UK Gambling Commission Announces New Social Responsibility Agenda
The United Kingdom Gambling Commission has announced a new series of initiatives designed to increase social responsibility within the gambling world. The goals of the new initiative are to make gambling more “safe,” and to continue to improve safeguards and preventative services aimed at problem-gambling behaviour.
The UKGC’s move to strengthen its gambling codes comes partially in response to a growing public outcry over the addictive gambling behavior often demonstrated by punters at FOBTs (Fixed Odds Betting Terminals). Increased public scrutiny and a handful of first-person accounts by both shattered gamblers and FOBT-shop insiders have shown how quickly an addicted, out-of-control gambler can lose hundreds or thousands of pounds at the betting terminals.
Along with the release of an updated set of license conditions and codes of practice (the UKGC’s industry-governing LLCP), the UKGC itself wants the FOBT terminal issue brought front and center. According to a UKGC presser, “The Commission also calls for a serious public debate on the extent to which anonymous cash-based machine gambling should be allowed to continue.”
The strengthening of codes applying to licensed British operators, of course, applies to more than just the FOBT (pronounced “fob-tee”) shops. Here are the main points of the new regulatory enhancements, much of which will go into effect in May:
- Operators’ employees must be able to supervise customers effectively on gambling premises. And they must have arrangements for identifying customers who are at risk of gambling-related harm, if they are not displaying obvious signs.
- Larger operators must conduct test purchasing to make sure that their systems for preventing underage gambling are working.
- By April 2016, land-based operators must have in place schemes that allow a customer to make a single request to self-exclude from all operators of a similar type within their area – typically where they live and work. The Commission is also working with industry representatives to develop a national online self-exclusion scheme, which should be in place in 2017.
- A range of measures to ensure that marketing and advertising is socially responsible, including a requirement that the marketing of ‘free bet’ offers is open, transparent and not misleading.
- Online operators must provide ‘time-out’ facilities so that players can take a break from their gambling, and offer players the ability to set a timed on-screen check to help them review their spend and possibly stop playing.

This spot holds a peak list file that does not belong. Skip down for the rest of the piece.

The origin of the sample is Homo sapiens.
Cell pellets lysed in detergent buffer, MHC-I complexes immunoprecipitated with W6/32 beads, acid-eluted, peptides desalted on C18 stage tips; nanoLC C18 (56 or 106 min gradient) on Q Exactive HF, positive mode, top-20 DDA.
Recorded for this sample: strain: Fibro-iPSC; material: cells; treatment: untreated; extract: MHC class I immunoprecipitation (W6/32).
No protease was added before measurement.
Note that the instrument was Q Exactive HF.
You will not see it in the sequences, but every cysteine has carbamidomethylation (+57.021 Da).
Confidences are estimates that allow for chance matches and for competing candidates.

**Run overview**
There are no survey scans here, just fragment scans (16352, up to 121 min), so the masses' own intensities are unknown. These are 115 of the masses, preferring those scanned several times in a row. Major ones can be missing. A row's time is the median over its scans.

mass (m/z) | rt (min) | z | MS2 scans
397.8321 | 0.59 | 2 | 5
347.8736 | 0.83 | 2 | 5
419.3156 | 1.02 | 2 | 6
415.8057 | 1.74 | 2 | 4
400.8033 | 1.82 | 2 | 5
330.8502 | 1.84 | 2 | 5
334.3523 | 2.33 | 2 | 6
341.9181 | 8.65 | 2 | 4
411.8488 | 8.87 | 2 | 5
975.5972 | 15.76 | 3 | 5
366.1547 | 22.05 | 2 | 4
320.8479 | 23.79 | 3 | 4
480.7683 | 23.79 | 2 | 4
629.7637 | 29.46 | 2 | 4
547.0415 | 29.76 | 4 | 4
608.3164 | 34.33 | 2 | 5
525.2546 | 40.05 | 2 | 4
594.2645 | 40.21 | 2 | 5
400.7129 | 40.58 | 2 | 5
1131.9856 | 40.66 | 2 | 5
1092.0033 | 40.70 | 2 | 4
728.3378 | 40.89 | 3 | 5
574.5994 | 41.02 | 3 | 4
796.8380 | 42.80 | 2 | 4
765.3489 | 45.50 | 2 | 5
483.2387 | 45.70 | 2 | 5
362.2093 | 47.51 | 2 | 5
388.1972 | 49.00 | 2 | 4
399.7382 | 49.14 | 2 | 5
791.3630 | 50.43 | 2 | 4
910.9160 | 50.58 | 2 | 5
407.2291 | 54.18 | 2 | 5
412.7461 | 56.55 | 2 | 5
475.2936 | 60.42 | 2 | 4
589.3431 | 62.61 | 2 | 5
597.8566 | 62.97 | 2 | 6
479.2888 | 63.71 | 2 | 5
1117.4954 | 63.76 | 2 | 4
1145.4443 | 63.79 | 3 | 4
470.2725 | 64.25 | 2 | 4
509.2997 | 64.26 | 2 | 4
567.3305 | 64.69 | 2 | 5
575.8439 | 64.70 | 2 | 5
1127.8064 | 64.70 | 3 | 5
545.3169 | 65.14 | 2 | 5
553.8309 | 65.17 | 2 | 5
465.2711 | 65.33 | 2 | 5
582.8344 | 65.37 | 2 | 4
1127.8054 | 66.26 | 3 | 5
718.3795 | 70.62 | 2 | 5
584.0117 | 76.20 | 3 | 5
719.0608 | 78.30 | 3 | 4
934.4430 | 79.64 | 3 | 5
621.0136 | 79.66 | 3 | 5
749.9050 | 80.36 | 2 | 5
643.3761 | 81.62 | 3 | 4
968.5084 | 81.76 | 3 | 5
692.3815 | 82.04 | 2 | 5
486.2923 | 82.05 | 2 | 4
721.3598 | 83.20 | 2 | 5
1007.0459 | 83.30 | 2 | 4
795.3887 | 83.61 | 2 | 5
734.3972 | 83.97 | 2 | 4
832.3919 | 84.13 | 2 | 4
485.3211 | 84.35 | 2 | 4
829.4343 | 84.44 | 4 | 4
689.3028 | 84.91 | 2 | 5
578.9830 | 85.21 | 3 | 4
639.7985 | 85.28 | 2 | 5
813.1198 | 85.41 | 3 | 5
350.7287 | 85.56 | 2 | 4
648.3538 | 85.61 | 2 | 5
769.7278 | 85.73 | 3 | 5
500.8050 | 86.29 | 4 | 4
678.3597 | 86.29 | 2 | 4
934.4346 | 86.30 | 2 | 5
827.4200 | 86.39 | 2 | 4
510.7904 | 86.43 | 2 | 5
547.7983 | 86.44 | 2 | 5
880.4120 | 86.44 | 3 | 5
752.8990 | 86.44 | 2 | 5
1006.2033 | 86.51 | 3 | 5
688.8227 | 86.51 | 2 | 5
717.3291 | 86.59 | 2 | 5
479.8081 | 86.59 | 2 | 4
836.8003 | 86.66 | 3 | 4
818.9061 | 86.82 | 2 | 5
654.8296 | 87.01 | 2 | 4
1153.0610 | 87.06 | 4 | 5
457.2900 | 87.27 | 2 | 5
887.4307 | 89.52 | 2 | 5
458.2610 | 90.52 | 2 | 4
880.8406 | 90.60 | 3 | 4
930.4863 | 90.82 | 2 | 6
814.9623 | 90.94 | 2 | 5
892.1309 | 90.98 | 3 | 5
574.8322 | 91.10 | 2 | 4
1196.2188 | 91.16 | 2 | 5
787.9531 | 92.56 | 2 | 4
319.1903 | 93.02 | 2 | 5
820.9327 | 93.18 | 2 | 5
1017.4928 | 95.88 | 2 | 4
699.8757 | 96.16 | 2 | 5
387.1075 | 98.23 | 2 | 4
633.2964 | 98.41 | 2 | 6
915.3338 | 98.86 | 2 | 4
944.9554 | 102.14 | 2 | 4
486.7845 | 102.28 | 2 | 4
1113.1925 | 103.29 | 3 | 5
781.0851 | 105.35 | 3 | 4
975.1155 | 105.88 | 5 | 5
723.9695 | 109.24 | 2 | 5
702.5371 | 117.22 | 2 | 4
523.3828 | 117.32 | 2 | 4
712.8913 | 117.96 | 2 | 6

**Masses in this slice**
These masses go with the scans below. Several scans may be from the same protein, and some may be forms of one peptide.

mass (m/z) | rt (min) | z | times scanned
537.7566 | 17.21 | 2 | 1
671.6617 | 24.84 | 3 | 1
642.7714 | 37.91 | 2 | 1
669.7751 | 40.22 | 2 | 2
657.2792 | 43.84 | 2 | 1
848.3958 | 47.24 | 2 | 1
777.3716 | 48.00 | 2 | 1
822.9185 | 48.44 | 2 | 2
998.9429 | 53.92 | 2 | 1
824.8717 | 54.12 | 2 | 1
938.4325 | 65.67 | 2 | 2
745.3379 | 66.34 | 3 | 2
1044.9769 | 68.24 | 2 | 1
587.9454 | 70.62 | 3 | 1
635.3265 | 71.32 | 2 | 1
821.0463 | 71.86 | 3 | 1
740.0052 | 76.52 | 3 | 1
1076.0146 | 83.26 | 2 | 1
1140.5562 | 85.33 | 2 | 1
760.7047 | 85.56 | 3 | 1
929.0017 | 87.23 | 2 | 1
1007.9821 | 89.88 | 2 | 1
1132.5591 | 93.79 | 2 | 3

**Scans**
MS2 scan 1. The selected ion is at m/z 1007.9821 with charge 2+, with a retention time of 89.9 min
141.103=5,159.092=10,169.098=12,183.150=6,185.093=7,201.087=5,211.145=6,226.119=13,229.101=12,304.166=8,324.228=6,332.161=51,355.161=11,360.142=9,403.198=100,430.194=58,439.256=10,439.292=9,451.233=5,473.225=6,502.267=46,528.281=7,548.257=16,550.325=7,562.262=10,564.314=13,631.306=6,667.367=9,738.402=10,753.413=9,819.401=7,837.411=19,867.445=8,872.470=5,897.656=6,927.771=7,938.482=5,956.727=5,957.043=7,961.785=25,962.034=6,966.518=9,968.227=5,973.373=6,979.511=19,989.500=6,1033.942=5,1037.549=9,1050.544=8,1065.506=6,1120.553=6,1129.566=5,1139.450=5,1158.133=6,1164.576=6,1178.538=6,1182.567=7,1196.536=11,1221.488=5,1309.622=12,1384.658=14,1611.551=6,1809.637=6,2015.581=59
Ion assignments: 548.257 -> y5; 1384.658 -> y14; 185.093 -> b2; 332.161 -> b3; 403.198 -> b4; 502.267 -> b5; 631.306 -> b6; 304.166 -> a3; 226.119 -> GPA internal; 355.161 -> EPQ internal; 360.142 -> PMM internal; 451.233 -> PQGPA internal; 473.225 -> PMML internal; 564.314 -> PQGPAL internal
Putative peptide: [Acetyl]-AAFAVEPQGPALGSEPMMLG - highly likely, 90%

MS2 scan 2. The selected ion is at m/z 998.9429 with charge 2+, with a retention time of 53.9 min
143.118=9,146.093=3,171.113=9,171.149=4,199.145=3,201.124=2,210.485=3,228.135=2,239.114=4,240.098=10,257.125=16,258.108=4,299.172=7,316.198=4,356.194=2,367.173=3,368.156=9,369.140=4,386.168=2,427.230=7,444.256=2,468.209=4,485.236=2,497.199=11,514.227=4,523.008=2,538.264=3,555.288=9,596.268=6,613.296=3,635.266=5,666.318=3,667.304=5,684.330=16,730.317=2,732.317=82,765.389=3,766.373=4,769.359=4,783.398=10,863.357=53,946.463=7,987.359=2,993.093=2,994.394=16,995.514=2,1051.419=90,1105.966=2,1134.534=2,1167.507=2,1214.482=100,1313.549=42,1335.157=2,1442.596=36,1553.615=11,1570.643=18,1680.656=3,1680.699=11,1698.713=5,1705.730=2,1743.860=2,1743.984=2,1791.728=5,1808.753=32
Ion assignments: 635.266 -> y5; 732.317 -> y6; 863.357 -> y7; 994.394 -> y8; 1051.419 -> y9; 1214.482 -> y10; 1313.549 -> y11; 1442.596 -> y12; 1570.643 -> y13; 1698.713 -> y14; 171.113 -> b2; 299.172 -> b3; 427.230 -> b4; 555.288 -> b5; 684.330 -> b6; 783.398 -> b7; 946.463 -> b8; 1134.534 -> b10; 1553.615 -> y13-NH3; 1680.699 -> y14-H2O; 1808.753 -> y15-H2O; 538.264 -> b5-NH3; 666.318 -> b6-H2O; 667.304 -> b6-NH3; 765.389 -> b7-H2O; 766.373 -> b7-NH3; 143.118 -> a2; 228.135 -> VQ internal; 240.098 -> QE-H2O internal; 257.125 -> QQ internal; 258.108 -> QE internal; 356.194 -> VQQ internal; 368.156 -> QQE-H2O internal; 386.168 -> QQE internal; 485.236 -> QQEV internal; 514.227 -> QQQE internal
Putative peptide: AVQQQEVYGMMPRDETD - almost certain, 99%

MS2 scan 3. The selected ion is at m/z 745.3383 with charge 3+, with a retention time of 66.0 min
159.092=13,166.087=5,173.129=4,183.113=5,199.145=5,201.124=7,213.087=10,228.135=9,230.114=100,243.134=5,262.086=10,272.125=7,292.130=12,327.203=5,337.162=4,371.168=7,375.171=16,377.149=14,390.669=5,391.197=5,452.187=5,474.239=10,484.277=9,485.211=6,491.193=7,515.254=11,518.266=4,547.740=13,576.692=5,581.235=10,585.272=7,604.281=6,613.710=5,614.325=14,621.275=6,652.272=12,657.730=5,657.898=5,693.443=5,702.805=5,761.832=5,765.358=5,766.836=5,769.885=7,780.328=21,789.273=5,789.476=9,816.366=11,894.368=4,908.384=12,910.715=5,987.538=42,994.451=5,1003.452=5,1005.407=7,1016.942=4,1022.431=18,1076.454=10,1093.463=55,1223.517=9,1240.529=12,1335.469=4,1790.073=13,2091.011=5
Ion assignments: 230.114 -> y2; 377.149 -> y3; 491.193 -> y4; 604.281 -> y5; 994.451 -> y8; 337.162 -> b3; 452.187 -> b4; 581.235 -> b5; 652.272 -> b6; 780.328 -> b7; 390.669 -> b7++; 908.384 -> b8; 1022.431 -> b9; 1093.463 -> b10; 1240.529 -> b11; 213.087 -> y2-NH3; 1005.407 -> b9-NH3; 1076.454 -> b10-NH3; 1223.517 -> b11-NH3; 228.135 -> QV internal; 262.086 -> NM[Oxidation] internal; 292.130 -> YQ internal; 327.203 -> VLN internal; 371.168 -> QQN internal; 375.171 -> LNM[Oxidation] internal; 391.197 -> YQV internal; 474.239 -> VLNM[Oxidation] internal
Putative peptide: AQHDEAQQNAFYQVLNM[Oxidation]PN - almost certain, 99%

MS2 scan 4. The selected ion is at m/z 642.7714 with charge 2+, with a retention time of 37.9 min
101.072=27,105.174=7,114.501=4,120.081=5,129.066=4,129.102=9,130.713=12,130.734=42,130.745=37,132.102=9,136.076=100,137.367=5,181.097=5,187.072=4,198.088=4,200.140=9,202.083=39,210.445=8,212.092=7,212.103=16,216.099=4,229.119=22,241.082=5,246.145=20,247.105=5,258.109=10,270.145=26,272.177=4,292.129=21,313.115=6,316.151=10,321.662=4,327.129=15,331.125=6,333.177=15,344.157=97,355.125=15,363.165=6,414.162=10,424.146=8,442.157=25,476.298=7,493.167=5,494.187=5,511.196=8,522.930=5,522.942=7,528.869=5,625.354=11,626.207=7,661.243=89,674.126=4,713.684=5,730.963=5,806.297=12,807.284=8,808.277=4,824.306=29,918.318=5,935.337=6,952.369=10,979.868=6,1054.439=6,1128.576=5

Discussing the latest regulatory enhancements and proposals, UK Gambling Commission chair Philip Graf said, “The work we have done through the review represents a significant strengthening of the social responsibility measures in the LCCP. But we have reached the point at which it is clear that much more could be achieved if anonymous gambling in cash was not such a prominent feature of land-based gambling. Removing anonymity of course raises its own challenges and it is time for a proper public debate on the costs and benefits of doing so.”
The latest changes will continue to revised the UK’s Gambling Act of 2005, the sweeping codification of industry standards which continues to be modified over time. Later this month, the UKGC is also expected to release sector-specific extracts from the voluminous LLCP.
The codes of practice themselves incorporate the findings of a series of government and industry findings on the matter, again with the overriding concern of protecting the most vulnerable forms of people from gambling. The latest update reiterates these concerns, demanding that:
- gambling is conducted in a fair and open way;
- children and other vulnerable people are protected from being harmed or exploited by gambling;
- assistance is made available to people who are, or may be, affected by problems related to gambling.
- UK Gambling Commission